Are you running your business on Microsoft Office 365? Do you utilize Microsoft’s native Office Messaging Encryption (OME) feature to protect sensitive data shared in emails? Did you read any of the news stories published last week, including Bill Toulas’ at Bleeping Computer or Nathan Eddy’s at Dark Reading?
If so, the question you’re likely asking yourself right now is this: Are my Microsoft encrypted emails safe? Or are they vulnerable?
As a reminder, Microsoft Office 365 Message Encryption is used within the Office suite to “help reduce the risk of unintended disclosure by encrypting and rights-protecting email messages sent both inside and outside your organization.”
According to reports, questions about the security of Microsoft OME surfaced privately in January 2022 when WithSecure security researchers informed Microsoft of a significant security flaw in Microsoft Office 365 Message Encryption which they also demonstrated. The vulnerability itself is due to Microsoft OME utilizing a block cipher mode of operation called Electronic Code Book (ECB). Microsoft acknowledged the report and paid WithSecure a bug bounty.
After several months had passed, and after repeated inquiries into the status of the vulnerability, Microsoft eventually informed WithSecure, “The report was not considered meeting the bar for security servicing, nor is it considered a breach. No code change was made, so no CVE was issued for this report.” Subsequently, on October 14, 2022, WithSecure made public its research on the Microsoft Office 365 Message Encryption vulnerability.
Coincident with these events, the National Institute of Standards and Technology (NIST) requested public comments for SP 800-32A, Recommendation for Block Cipher Modes of Operation: Methods and Techniques. Two individuals at Microsoft provided comments specific to the ECB mode of operation stating, “We wholeheartedly agree that ECB is a bad block cipher mode for message encryption. ECB for message encryption has been banned for use in our products starting at our first internal crypto standard back in 2005. However, it is widely used in many other situations where it is perfectly secure, and the best way of doing things.” The commenters from Microsoft concluded, “In short, we have forty years of code development that uses ECB in many, many places. Usage of straight ECB for message encryption has long been banned, but the kind of scenarios listed above are still widely used.”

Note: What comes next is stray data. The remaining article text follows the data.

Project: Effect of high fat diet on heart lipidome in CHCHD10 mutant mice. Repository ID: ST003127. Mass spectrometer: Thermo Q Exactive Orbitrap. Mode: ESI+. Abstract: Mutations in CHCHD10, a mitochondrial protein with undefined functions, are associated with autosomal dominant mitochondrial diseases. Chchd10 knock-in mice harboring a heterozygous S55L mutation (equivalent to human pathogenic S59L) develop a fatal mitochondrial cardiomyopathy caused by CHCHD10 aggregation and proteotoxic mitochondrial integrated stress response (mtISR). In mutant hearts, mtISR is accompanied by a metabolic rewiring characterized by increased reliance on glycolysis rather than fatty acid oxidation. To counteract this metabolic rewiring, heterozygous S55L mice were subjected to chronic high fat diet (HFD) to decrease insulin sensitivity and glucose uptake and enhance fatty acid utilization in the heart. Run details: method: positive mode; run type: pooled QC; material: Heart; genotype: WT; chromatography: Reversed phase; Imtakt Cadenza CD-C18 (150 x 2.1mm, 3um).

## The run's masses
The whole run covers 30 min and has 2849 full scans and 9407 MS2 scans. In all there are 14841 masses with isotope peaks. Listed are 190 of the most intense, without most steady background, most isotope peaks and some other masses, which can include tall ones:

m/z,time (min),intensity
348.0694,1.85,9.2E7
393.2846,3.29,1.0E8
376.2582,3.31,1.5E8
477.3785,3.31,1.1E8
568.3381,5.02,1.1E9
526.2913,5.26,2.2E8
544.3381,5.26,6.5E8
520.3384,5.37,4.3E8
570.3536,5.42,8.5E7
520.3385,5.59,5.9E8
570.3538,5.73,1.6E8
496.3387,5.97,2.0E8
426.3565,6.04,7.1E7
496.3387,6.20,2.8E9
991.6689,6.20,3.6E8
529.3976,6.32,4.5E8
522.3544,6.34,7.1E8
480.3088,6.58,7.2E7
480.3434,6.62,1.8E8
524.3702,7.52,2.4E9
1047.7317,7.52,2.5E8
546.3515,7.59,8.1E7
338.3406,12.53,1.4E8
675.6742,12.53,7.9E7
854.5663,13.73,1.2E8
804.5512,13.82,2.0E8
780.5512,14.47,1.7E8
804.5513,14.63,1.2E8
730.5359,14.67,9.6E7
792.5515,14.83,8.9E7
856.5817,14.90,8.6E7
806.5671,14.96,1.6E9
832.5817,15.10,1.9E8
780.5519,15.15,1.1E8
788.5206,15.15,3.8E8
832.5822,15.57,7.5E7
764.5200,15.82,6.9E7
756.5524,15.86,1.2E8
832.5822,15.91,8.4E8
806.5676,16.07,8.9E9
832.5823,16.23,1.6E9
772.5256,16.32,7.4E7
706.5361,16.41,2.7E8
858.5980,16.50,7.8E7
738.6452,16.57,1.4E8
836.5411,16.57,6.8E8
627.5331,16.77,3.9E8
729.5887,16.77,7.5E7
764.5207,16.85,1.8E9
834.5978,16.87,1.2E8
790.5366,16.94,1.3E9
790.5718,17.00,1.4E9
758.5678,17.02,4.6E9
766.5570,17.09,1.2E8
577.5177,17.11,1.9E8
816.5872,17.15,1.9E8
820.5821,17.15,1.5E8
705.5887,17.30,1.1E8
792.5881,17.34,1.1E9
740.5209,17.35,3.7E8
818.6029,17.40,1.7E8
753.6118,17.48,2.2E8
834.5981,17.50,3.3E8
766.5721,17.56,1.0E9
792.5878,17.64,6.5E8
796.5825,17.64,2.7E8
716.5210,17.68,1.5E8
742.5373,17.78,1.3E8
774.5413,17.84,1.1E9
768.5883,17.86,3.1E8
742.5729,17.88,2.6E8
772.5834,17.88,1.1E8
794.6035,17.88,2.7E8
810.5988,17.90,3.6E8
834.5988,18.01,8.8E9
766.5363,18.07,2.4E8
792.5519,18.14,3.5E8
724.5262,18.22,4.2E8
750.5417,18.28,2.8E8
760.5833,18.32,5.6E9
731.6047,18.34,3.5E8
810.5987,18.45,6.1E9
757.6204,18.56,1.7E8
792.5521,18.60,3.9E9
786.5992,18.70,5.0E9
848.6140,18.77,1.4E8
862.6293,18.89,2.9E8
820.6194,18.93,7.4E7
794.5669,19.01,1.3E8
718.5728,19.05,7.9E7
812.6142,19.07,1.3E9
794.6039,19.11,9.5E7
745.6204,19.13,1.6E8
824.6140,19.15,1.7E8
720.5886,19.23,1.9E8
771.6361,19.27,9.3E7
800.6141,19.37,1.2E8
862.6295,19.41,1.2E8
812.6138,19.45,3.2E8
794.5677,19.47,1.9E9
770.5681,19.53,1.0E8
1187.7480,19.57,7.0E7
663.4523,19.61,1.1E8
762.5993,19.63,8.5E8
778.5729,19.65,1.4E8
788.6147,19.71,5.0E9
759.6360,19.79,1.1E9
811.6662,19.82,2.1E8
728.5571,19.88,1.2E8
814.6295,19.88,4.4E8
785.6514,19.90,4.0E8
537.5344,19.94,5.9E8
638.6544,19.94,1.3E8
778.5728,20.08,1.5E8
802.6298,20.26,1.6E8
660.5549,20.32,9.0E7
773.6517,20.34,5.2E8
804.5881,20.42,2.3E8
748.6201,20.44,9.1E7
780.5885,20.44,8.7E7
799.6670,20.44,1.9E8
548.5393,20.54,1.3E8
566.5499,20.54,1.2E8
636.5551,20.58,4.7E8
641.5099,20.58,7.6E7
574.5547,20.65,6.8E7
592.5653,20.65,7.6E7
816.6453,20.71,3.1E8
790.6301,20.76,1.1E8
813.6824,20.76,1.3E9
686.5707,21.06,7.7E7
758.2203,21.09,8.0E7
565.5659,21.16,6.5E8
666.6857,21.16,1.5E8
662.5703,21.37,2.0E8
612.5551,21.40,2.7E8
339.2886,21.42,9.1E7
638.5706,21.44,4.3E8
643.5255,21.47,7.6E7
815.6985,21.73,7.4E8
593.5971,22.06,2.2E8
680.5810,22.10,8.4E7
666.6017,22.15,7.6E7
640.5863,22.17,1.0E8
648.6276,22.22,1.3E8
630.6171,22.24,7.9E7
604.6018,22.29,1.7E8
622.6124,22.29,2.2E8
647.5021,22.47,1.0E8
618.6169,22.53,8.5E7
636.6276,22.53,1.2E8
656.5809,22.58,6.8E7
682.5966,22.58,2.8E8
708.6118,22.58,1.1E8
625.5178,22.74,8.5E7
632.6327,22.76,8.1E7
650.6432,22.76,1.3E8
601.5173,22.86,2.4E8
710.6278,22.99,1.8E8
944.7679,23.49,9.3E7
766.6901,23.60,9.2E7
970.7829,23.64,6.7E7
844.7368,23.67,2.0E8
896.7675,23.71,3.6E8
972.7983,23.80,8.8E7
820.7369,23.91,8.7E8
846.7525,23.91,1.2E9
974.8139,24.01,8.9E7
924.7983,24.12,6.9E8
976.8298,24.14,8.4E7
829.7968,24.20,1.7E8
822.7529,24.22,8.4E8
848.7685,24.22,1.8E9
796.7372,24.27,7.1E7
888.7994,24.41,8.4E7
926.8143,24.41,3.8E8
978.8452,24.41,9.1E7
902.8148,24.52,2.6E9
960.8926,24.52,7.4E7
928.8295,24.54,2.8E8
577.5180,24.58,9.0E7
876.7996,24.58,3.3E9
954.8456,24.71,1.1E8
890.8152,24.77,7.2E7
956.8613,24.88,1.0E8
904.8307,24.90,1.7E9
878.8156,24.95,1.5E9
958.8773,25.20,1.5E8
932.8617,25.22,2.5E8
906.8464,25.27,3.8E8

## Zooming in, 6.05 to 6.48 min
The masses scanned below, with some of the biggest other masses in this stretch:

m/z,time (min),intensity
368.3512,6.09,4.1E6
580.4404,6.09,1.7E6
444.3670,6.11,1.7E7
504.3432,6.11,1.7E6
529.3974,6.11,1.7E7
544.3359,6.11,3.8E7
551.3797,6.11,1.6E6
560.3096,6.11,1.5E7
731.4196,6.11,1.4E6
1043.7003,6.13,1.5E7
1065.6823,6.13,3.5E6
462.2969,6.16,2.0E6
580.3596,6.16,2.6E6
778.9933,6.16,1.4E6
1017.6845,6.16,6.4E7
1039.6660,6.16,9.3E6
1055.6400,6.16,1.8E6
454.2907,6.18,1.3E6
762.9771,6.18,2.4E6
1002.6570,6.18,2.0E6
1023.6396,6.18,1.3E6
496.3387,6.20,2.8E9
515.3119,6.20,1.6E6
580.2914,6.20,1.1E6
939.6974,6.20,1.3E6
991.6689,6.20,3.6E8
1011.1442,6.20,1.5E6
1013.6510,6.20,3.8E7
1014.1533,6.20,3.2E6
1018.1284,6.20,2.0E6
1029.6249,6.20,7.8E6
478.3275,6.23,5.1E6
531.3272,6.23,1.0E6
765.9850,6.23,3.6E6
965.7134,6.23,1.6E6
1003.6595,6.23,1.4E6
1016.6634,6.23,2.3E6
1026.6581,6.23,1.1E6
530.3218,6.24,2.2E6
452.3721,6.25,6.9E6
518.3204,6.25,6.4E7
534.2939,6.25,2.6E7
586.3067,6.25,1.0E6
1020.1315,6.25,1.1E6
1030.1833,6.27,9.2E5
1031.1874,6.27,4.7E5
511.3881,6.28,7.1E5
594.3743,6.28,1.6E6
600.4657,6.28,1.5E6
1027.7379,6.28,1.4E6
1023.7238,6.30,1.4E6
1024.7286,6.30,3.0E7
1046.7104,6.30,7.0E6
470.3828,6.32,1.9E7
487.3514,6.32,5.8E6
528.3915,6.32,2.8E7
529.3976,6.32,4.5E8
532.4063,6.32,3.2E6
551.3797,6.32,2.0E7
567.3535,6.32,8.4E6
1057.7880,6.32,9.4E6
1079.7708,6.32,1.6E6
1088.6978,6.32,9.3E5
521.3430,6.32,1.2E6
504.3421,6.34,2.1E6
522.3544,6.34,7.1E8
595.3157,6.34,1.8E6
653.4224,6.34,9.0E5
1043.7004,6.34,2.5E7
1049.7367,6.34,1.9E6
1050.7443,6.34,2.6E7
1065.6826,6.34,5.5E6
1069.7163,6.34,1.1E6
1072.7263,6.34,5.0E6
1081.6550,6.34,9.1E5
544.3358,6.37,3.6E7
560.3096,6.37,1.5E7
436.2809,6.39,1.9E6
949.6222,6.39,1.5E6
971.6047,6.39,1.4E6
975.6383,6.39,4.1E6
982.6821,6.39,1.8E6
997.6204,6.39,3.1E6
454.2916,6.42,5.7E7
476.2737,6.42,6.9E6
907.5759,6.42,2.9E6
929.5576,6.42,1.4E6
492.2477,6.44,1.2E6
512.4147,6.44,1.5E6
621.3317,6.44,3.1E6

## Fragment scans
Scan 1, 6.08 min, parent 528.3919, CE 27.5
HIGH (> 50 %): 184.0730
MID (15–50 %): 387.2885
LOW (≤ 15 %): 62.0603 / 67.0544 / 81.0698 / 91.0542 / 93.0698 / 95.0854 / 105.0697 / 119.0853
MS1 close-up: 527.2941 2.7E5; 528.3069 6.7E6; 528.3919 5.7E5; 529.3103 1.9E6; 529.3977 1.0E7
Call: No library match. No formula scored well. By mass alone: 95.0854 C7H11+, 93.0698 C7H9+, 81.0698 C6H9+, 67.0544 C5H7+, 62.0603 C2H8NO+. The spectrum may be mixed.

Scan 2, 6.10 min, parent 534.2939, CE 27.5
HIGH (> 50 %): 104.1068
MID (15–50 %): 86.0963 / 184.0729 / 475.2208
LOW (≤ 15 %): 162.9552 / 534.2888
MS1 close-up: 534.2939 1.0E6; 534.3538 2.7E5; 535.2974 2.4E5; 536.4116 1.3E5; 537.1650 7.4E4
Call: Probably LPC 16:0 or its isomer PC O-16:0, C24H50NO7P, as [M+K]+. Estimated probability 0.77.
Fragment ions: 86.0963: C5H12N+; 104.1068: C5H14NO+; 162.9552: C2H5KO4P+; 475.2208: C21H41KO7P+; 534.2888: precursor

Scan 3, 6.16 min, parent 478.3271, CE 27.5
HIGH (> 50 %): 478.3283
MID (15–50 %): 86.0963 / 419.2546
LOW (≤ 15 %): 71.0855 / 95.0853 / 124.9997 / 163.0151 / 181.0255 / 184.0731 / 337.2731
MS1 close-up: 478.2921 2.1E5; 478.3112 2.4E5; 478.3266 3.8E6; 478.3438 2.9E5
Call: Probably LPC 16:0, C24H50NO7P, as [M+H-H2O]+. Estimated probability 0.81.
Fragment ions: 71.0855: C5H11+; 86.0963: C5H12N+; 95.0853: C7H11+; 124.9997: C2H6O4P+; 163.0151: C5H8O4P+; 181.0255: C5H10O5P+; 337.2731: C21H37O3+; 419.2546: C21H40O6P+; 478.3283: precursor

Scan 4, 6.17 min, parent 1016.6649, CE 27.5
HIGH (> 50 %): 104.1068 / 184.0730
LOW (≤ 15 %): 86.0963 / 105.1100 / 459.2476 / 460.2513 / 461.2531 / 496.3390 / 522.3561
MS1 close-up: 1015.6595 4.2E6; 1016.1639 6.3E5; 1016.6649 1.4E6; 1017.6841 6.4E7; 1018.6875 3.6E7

On Global Encryption Day, I sat down with my colleague, Virtru's SVP of Product and Engineering, Dana Morris, to talk about the state of encryption today, including the Microsoft Vulnerability. You can watch our discussion below.
Currently, security advisors and even statements from Microsoft themselves, indicate not to use the Office 365 Message Encryption feature with the expectation that it will protect vital or sensitive data. In an email to The Register, a Microsoft spokesperson said, “The rights management feature is intended as a tool to prevent accidental misuse and is not a security boundary.”
So, what can you do? You can join more than 2,000 other organizations that currently trust Virtru to deliver affordable and simple-to-use data privacy solutions on top of Microsoft Office 365. Unlike Microsoft’s native OME encryption solution, Virtru’s products use AES 256 GCM mode encryption and therefore are not subject to the same ECB vulnerability as Microsoft OME.
If your organization is using Microsoft Office 365 and you have questions about regulatory compliance, data security, or data privacy, contact Virtru today.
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